When It Comes To Site Speed, Mobile-First Design Wins
In the fight to convert leads into bookings before the user loses interest and books elsewhere, site speed is what counts. Adding weight to the argument for mobile first design is that 60% of travel searches were made on mobile devices in 2016, according to data collected by Google.
For the past few years the industry has been talking about Responsive design, meaning the content on a website responds to the user’s behaviour, that’s to say their screen size, platform and orientation.
This eliminates the need for a different design and development phase for each new device on the market. The Responsive approach works with the desktop browser as its basis, and offers alternative, scaled down versions for other device/browser sizes. That works via CSS media queries, which check the browser size and adjust the layout and styling according to that.
However, there’s a growing trend in the industry to flip this on its head and begin by focusing primarily on mobile design considerations and then work up to a larger desktop version. In this article, I’ll discuss why mobile-first, or progressive enhancement, is the natural and logical progression for web design, and as with any new process, I’ll share the pitfalls to avoid along the way.
Content Hierarchy, Not Such A Bad Thing
We’ve all heard the expression ‘content is king’, mobile-first design means focusing on displaying content in the most rational way. The smaller screen size can only handle one module of content one on top of the other, without looking over-crowded or messy. It forces designers to choose the most relevant and important pieces to be put in the most visible positions.
Where writers might find it impossible to ‘kill their darlings’, web designers must be very clear in their objectives in order to achieve user friendly and visually appealing results.
Additional layers of content can then be added for visitors who browse using larger screens further down the process. This method offers a standardized user experience across all platforms and decreases download time for the most important content.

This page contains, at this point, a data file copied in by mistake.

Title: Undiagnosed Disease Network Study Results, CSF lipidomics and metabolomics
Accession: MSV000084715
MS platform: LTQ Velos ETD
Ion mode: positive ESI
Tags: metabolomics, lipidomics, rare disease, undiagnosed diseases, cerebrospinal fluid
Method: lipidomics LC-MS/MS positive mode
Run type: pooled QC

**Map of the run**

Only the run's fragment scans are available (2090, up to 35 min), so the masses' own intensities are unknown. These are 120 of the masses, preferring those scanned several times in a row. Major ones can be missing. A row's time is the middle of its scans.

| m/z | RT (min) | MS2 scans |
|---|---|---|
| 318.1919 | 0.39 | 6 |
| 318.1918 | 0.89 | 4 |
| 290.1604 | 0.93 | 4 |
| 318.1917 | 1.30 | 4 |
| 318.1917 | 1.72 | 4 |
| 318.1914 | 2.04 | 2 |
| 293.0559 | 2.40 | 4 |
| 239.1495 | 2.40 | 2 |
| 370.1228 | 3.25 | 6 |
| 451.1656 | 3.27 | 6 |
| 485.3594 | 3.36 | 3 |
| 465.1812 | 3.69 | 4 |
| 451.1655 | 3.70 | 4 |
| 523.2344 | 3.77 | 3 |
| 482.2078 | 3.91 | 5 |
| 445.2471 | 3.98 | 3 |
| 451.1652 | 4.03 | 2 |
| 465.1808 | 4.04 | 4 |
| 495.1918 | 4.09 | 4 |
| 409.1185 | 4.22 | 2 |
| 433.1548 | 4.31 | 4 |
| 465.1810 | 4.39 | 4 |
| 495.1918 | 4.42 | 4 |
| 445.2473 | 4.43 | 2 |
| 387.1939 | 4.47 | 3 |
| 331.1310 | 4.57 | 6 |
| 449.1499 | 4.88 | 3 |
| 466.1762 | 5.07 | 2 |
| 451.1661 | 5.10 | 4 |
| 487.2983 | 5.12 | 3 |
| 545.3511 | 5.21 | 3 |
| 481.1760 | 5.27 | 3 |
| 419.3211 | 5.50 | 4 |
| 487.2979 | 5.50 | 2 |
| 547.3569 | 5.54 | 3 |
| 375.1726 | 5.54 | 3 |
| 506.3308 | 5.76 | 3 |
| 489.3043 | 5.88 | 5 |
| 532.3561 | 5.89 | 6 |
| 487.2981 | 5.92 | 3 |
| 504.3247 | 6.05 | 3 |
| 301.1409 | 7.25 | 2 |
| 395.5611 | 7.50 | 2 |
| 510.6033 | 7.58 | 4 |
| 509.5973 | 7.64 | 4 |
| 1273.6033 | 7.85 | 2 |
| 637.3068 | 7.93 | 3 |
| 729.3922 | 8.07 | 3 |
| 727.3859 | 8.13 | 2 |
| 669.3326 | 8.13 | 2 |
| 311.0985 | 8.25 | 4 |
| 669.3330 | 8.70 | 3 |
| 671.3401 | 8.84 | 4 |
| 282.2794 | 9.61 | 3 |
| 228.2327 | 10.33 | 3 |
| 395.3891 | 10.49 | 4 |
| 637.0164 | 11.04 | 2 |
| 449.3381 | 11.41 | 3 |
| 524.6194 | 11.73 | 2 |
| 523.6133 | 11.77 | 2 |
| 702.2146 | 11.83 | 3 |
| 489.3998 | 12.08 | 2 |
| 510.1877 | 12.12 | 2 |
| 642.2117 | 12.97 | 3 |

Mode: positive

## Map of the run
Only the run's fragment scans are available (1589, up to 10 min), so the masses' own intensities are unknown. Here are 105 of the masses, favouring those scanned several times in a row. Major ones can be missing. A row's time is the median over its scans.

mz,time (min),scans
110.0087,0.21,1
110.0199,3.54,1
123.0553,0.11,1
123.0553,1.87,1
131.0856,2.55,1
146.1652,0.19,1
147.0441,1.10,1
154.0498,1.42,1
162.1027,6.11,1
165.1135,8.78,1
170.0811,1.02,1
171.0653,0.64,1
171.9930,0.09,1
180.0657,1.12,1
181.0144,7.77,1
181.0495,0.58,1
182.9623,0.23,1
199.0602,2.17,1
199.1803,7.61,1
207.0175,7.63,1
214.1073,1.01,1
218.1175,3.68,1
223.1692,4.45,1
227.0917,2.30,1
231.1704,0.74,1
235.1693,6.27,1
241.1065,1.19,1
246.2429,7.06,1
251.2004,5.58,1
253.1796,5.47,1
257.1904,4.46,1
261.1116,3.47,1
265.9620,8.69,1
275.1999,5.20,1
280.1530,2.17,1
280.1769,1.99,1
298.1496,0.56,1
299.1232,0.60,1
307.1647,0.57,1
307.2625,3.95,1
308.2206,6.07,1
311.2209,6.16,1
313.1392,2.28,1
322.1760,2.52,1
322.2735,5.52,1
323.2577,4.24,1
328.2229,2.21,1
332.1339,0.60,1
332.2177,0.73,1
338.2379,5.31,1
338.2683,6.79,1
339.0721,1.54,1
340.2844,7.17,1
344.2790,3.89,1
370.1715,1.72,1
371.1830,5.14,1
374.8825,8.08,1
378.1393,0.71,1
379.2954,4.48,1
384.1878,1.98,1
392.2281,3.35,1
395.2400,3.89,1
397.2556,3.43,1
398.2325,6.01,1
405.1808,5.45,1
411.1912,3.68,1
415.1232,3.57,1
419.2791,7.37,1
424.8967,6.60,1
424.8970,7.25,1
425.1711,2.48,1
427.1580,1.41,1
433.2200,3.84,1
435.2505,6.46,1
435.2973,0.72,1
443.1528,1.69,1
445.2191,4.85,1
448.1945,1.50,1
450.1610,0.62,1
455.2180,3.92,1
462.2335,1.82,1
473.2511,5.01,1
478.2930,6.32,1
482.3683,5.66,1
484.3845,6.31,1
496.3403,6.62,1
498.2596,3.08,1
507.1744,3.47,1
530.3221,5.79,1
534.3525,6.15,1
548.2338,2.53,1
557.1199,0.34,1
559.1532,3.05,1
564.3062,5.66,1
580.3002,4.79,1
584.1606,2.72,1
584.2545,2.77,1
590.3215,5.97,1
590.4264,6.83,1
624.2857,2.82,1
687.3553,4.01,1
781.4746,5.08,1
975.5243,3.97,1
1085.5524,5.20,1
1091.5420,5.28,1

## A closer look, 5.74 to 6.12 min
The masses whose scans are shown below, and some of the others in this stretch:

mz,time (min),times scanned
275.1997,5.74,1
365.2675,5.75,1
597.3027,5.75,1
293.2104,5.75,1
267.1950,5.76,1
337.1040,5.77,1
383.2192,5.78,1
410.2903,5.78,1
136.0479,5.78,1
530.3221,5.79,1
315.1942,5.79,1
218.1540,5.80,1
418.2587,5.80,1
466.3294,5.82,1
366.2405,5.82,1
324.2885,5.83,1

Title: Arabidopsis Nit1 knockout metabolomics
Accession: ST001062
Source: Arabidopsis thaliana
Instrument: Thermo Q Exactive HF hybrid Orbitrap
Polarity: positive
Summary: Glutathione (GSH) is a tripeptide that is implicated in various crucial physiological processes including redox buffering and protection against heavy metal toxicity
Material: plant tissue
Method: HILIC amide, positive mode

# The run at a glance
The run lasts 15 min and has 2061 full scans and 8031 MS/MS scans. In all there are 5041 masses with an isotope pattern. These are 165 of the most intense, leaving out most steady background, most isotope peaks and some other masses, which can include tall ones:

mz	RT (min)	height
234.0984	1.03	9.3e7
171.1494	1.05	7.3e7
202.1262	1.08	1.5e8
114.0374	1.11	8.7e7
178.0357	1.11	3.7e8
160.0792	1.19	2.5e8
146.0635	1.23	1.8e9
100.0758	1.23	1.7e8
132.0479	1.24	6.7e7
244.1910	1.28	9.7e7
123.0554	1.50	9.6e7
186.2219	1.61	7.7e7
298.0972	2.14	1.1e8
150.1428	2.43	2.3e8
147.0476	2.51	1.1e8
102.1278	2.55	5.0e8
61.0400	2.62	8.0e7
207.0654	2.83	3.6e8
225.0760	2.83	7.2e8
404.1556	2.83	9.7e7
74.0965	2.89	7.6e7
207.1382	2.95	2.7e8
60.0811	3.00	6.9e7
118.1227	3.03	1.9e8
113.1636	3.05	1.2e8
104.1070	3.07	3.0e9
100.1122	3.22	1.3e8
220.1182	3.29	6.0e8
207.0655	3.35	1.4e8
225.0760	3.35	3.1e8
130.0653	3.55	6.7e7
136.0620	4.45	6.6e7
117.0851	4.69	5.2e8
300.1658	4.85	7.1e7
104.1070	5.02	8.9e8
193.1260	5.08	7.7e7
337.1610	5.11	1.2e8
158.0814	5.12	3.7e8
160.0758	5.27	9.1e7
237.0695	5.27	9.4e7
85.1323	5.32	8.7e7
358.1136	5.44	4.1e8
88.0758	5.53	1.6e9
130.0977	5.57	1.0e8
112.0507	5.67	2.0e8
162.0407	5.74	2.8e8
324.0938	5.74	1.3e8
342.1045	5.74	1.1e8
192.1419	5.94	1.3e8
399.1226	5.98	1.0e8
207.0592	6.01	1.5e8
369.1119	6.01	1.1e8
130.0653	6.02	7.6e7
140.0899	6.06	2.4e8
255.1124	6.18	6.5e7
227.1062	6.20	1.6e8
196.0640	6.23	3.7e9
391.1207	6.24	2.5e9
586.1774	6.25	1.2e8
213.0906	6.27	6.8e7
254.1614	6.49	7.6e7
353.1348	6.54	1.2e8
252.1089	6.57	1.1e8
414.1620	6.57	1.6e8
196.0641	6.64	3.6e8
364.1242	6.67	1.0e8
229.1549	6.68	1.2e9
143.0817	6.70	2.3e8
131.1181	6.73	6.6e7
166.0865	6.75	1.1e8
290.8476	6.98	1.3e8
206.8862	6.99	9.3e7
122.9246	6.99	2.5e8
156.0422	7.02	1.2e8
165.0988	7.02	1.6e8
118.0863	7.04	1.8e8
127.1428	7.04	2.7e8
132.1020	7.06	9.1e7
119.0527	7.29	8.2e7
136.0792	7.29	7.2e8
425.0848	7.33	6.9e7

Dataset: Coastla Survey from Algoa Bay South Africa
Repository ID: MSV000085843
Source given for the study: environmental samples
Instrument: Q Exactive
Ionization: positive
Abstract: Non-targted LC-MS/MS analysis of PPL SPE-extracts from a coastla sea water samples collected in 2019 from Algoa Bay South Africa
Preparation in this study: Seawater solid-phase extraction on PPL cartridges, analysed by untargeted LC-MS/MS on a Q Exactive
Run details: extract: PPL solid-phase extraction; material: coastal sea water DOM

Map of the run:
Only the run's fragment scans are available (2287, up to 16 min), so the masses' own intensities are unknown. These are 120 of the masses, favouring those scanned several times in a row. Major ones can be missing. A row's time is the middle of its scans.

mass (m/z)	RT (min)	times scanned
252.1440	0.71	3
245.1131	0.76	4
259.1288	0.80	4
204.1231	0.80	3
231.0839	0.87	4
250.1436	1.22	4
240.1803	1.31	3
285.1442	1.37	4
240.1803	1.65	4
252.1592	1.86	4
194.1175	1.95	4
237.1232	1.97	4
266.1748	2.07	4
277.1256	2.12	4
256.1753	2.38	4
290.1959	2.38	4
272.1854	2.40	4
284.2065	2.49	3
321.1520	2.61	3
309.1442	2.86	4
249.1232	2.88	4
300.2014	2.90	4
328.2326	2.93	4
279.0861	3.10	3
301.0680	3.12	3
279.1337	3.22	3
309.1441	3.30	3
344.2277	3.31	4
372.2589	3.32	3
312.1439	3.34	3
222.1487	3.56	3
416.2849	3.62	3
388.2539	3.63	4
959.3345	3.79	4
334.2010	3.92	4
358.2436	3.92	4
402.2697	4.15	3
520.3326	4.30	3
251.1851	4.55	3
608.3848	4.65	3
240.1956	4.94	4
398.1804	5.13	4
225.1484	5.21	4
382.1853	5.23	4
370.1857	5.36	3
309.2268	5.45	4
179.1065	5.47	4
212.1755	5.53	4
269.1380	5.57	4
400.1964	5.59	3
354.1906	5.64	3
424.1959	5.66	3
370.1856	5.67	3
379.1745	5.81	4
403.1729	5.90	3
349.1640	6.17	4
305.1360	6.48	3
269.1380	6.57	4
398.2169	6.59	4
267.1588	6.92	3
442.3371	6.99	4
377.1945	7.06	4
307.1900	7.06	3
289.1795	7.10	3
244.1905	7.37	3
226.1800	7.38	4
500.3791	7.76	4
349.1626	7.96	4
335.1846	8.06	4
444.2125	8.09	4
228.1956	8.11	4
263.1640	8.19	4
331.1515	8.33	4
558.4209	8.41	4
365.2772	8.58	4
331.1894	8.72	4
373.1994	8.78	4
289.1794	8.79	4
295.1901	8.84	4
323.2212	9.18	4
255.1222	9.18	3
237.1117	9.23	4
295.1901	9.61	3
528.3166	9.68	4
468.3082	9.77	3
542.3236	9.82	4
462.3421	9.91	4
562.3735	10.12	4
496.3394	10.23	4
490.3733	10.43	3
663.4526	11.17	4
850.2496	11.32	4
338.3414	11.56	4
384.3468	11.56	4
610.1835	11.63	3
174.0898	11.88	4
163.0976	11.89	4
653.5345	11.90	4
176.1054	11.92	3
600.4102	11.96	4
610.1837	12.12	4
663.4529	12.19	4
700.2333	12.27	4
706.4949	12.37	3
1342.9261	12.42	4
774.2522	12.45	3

Keep Your Site Light
With mobile traffic outstripping desktop, and mobile bookings also on the rise, mobile websites or mobile apps are now a must for hotels. Site weight affecting the load time of the site is crucial for converting leads into sales on mobile.
Just as with content, the designer is forced to cut down on clutter such as fancy hover menus, sliders, flash-based animations from the start. Even fonts must be chosen according to what is legible on a smaller device.
Other things to consider with site weight is using fewer and lighter images, by compressing the files before coding them; avoiding interactive maps; hosting videos on YouTube instead of your site; and keeping forms to a minimum. This will ensure the mobile site loads faster and keeps the user in the funnel for as long as possible.
Exactly how long does your site have to load before you lose your audience? Figures by KissMetrics indicate that 40% of users abandon a website that takes more than 3 seconds to load, so taking note of these tips to make your site load faster is essential for increasing conversions. Here’s an article with more details on making your mobile site lighter.
Challenges For Designers
Because adopting a mobile-first strategy is quite different from a desktop development approach, it can be challenging for teams who are used to designing for browsing on computers, as most experienced designers today are.
Designing for mobile-first is far from a natural transition, it’s not comfortable for most designers. A mobile-first approach is restrictive in terms of space but it’s a challenge that needs discipline. This is especially true when it comes to content and convincing users that it is easy and safe to make a booking on the mobile site when their previous experiences likely indicate otherwise.
This process is currently more time consuming than older methods because it is new to both the designer, and the customer creating the website brief. If you are thinking about creating a new hotel website from scratch to work better for mobile users you will need to factor in more resources, as design costs for this type of website cost more than others.
What The Future Holds For Mobile-First Design And Booking Conversions
The aim of mobile-first web design is not to reverse the problem by creating a poor desktop experience instead of a poor mobile experience. Both mobile and desktop solutions should operate well for the user, therefore sales, engagement and goal conversions will follow.
As mobile continues to rise, and the mobile-first approach becomes king, future designers will become experts in this type of UX design and the process will become smoother, quicker and cheaper – that’s if another approach has not taken over before then.
As of our most recent client data, desktop accounted for just 33% of total website visits with mobile and tablet taking the lion’s share. And with conversions predicted to follow suite it’s probably wise to make your hotel’s mobile experience as seamless as possible. Net affinity have been continuously working hard to improve our mobile experience and have recently upgraded our mobile web app to use the new AMP framework, which has already improved mobile site speed by 20%. Read more about this update here.